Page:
Alternatives to commercial identity theft protection services

Alternatives to commercial identity theft protection services

Alternatives to commercial identity theft protection services

Here are some low-cost — or free — ways you can protect yourself against identity theft:

  • Monitor your credit reports for free. Federal law requires each of the three major credit reporting agencies to give you a free credit report — at your request — each year. Visit AnnualCreditReport.com — the only authorized website for free credit reports. If you want to monitor your reports over time, you can spread out your requests, getting one free report every four months.
  • Review statements for your credit card, bank, retirement, brokerage, and other accounts every month. Or log in and check them even more frequently. They can tip you to fraudulent charges on your accounts long before issues show up on your credit report.
  • Review the explanation of benefits (EOB) statements you get from your health insurance providers. If you see treatments you never received, immediately tell your insurer and medical providers.
  • Consider placing a credit freeze — also known as a security freeze — on your credit files with the major credit bureaus. A credit freeze blocks anyone from accessing your credit reports without your permission. Because potential creditors can’t check your files, a credit freeze generally stops identity thieves from opening new accounts in your name.

To freeze your credit files, you’ll have to contact each of the CRAs separately. If you opt for a freeze, each time you need to allow a company to check your credit — for example, if you apply for a loan or an apartment — you’ll have to unlock your file. The process can take a few days. And, unless you already are an identity theft victim, there may be a fee each time you unfreeze and refreeze your credit. Fees vary based on where you live but commonly range from $5 to $10.

If you want to both freeze your credit and get monitoring services, sign up for the monitoring service before placing the credit freeze. That way, the monitoring service can get access to your credit files. Otherwise, you may not be able to complete the service’s account creation process. If you lift the freeze to give the service access, restore it as soon as possible.

  • Consider taking advantage of free identity theft protection services that businesses and the government may offer you after a data breach. Check out any company online before enrolling. Some scammers send fake “free” offers to steal your personal information.
  • If you believe you are an identity theft victim or are at risk of becoming one — possibly because you received a data breach notice or your wallet was lost or stolen — you can place a free, initial 90-day fraud alert on your credit report. The alert tells potential creditors and lenders to contact you directly and verify your identity before opening new accounts in your name. You can renew the fraud alert after 90 days, or remove it at any time.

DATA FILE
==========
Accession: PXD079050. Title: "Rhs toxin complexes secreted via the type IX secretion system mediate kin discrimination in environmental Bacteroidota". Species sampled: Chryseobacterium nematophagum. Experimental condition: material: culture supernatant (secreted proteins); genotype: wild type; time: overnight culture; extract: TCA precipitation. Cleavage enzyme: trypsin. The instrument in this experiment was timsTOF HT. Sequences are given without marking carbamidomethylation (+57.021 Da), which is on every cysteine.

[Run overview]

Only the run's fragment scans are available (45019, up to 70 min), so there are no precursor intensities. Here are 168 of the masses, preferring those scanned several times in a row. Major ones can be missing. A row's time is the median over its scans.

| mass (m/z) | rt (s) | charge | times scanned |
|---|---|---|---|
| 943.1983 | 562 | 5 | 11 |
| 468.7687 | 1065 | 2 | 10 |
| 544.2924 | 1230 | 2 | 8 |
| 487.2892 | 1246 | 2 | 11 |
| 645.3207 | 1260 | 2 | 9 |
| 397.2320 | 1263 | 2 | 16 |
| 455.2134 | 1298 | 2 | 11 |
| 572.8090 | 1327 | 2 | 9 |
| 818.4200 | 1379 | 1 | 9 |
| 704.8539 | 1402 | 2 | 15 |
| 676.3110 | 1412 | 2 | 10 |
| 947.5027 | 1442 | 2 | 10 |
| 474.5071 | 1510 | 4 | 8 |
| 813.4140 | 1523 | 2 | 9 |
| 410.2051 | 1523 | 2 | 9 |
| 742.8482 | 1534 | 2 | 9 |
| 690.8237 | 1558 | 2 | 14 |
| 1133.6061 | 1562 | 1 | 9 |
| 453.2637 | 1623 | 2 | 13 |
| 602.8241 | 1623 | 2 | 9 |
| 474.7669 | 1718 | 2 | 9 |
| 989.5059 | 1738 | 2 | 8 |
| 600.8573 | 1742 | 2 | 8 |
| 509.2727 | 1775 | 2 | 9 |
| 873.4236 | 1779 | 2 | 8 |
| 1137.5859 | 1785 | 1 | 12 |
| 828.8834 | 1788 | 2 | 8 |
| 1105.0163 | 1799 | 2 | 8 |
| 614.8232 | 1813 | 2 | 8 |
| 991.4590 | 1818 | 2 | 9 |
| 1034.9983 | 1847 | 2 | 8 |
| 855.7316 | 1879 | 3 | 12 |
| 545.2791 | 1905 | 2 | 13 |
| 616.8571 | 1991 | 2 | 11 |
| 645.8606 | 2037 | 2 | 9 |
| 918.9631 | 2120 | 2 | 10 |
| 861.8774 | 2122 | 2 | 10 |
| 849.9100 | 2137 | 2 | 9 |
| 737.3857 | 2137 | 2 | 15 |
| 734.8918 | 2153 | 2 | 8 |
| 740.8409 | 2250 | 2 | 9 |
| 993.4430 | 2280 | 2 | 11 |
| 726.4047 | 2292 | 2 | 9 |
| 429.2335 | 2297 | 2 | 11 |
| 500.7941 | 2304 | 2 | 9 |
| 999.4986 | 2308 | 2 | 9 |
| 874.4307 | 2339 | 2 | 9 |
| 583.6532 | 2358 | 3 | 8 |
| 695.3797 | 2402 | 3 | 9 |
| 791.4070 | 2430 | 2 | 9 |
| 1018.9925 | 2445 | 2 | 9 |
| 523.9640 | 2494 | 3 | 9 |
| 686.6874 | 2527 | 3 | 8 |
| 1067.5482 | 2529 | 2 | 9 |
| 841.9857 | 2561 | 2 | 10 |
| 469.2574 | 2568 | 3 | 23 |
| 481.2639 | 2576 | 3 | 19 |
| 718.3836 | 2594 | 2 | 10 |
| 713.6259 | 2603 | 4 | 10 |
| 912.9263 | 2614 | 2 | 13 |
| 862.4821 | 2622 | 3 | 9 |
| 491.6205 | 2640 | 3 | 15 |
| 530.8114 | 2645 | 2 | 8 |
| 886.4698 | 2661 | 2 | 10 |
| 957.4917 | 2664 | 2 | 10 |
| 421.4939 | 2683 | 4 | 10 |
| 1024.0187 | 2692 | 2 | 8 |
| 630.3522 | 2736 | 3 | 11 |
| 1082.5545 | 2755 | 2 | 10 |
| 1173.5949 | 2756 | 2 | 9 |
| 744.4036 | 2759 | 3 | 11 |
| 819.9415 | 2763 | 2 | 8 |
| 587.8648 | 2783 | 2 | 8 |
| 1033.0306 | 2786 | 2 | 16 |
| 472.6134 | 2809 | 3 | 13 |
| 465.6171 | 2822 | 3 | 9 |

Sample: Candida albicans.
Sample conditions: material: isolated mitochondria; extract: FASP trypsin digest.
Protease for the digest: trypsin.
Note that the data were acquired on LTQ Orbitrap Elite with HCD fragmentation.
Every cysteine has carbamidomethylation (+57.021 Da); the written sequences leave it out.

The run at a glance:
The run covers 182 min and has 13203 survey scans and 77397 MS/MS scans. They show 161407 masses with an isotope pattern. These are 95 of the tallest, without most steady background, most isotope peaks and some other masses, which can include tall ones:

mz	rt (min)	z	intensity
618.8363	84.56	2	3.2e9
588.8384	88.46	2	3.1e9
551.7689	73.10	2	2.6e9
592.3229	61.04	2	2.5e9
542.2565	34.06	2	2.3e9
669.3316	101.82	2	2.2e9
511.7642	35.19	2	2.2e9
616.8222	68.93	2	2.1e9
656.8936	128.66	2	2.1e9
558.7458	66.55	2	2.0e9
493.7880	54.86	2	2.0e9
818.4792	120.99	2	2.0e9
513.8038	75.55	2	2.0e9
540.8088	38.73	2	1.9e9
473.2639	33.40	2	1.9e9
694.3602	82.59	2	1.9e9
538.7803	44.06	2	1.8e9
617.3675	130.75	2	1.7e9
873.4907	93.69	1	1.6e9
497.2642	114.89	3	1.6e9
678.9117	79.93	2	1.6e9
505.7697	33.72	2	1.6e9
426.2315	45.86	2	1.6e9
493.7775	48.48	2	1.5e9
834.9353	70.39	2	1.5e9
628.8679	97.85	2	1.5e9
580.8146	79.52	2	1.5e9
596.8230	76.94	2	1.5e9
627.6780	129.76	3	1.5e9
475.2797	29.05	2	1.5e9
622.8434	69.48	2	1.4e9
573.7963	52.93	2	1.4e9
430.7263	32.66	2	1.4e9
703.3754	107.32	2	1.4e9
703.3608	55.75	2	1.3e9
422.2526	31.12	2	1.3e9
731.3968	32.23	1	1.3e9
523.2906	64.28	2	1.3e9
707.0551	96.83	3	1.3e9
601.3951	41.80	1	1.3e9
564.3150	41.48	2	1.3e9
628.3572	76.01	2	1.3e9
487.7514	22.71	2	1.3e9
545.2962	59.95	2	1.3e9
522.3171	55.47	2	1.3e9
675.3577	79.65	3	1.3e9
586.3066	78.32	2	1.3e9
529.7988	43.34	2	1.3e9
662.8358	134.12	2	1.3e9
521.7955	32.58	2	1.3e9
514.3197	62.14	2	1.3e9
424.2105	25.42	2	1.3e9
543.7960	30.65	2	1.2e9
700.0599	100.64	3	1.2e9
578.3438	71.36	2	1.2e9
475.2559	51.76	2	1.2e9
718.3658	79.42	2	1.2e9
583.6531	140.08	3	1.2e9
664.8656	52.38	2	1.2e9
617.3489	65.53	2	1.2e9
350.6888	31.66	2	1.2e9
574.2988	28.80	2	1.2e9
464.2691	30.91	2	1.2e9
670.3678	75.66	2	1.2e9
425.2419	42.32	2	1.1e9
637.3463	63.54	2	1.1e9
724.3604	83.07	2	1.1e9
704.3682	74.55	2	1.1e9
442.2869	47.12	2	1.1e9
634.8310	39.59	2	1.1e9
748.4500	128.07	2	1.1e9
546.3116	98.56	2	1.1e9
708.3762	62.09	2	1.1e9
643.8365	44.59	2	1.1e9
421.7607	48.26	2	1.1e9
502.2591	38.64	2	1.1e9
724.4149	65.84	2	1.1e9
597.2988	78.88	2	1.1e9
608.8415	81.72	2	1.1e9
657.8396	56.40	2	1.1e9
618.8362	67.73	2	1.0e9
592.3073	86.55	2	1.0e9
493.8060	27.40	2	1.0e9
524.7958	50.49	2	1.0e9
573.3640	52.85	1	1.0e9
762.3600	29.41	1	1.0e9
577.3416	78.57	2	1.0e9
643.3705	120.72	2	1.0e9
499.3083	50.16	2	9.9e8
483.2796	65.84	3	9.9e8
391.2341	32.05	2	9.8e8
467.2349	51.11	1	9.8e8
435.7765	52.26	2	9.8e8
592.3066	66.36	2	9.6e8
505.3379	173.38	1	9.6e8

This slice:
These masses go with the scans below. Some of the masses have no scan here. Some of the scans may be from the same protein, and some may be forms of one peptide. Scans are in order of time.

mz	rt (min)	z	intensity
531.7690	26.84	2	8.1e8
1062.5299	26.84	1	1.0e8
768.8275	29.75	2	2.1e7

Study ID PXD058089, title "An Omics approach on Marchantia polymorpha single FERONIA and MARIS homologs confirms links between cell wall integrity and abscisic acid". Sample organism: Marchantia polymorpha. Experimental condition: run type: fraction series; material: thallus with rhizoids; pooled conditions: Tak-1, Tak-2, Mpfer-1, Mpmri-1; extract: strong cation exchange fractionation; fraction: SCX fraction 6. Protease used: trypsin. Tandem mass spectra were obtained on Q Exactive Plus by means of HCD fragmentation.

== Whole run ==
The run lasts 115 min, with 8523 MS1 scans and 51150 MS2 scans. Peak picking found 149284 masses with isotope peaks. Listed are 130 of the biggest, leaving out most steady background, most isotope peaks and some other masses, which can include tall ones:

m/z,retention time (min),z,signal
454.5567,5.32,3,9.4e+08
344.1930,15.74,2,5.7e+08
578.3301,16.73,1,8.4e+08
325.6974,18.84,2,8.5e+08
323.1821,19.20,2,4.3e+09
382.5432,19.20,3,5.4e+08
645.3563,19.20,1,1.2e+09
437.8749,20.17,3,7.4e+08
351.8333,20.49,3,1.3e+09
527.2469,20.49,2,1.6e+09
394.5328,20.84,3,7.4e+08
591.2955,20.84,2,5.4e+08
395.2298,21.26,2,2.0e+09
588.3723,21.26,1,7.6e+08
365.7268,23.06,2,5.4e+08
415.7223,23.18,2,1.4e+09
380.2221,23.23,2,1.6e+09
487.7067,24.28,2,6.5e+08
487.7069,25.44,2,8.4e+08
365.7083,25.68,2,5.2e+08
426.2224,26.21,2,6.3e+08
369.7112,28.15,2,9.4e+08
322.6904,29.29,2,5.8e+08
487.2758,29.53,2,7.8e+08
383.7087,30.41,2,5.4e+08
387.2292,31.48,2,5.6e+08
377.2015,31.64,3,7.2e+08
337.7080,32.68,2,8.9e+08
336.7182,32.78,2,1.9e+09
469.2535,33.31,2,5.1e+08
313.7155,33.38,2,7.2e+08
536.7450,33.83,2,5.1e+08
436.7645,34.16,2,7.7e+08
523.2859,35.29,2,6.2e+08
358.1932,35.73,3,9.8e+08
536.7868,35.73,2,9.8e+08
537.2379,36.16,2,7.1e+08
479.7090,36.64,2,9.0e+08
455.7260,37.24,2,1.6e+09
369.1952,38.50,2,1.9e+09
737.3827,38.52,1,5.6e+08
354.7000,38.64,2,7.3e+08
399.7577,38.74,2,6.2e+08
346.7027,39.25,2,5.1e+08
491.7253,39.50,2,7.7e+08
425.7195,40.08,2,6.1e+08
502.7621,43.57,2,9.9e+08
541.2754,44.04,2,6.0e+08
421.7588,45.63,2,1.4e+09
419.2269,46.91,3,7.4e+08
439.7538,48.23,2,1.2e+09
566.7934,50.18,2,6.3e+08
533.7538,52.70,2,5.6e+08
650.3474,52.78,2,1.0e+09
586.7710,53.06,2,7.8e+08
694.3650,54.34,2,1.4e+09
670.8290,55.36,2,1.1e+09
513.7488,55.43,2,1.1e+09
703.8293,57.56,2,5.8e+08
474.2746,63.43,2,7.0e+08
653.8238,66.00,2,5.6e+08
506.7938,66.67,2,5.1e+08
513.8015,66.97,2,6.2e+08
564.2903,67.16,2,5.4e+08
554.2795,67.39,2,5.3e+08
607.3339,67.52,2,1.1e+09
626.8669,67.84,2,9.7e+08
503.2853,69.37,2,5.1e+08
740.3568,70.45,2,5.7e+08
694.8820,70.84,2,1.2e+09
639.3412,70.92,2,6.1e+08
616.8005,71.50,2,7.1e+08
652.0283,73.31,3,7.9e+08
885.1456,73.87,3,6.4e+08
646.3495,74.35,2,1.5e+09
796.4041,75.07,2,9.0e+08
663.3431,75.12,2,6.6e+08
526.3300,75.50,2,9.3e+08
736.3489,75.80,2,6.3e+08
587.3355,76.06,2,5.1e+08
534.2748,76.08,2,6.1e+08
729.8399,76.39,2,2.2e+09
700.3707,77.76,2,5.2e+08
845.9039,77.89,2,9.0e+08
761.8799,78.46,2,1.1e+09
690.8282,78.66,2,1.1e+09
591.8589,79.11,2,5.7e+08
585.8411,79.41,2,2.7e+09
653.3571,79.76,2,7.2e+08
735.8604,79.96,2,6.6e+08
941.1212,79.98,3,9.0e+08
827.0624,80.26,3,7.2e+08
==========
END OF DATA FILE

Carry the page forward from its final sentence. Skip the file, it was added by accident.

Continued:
To place an initial alert, contact one of the three credit reporting agencies. The agency you contact must tell the other two agencies about your alert. You’ll get a letter from each CRA confirming that it placed a fraud alert on your file. The letter also will tell you that you are entitled to a free credit report — even if you already ordered your free annual credit report this year — and explain how to request the report. You will have to separately request a free report from each CRA.

IdentityTheft.gov Offers Free Personal Recovery Plans

Visit IdentityTheft.gov if you believe you have been the victim of identity theft, or if your personal information has been lost or exposed. IdentityTheft.gov is the government’s free, one-stop resource for reporting and recovering from identity theft. The website, available in Spanish at RobodeIdentidad.gov, will provide you with a personal, interactive recovery plan tailored to your individual identity theft needs. It will:

  • Walk you through each recovery step
  • Generate pre-filled letters, affidavits, and forms for you to send to credit bureaus, businesses, debt collectors, and the IRS
  • Adapt to your changing needs, provide you with follow-up reminders, and help you track your progress
  • Provide advice about what to do if you’re affected by specific data breaches

IdentityTheft.gov has recovery plans for more than 30 types of identity theft, including tax-related identity theft and identity theft involving a child’s information. Please check out this video to learn more about the website.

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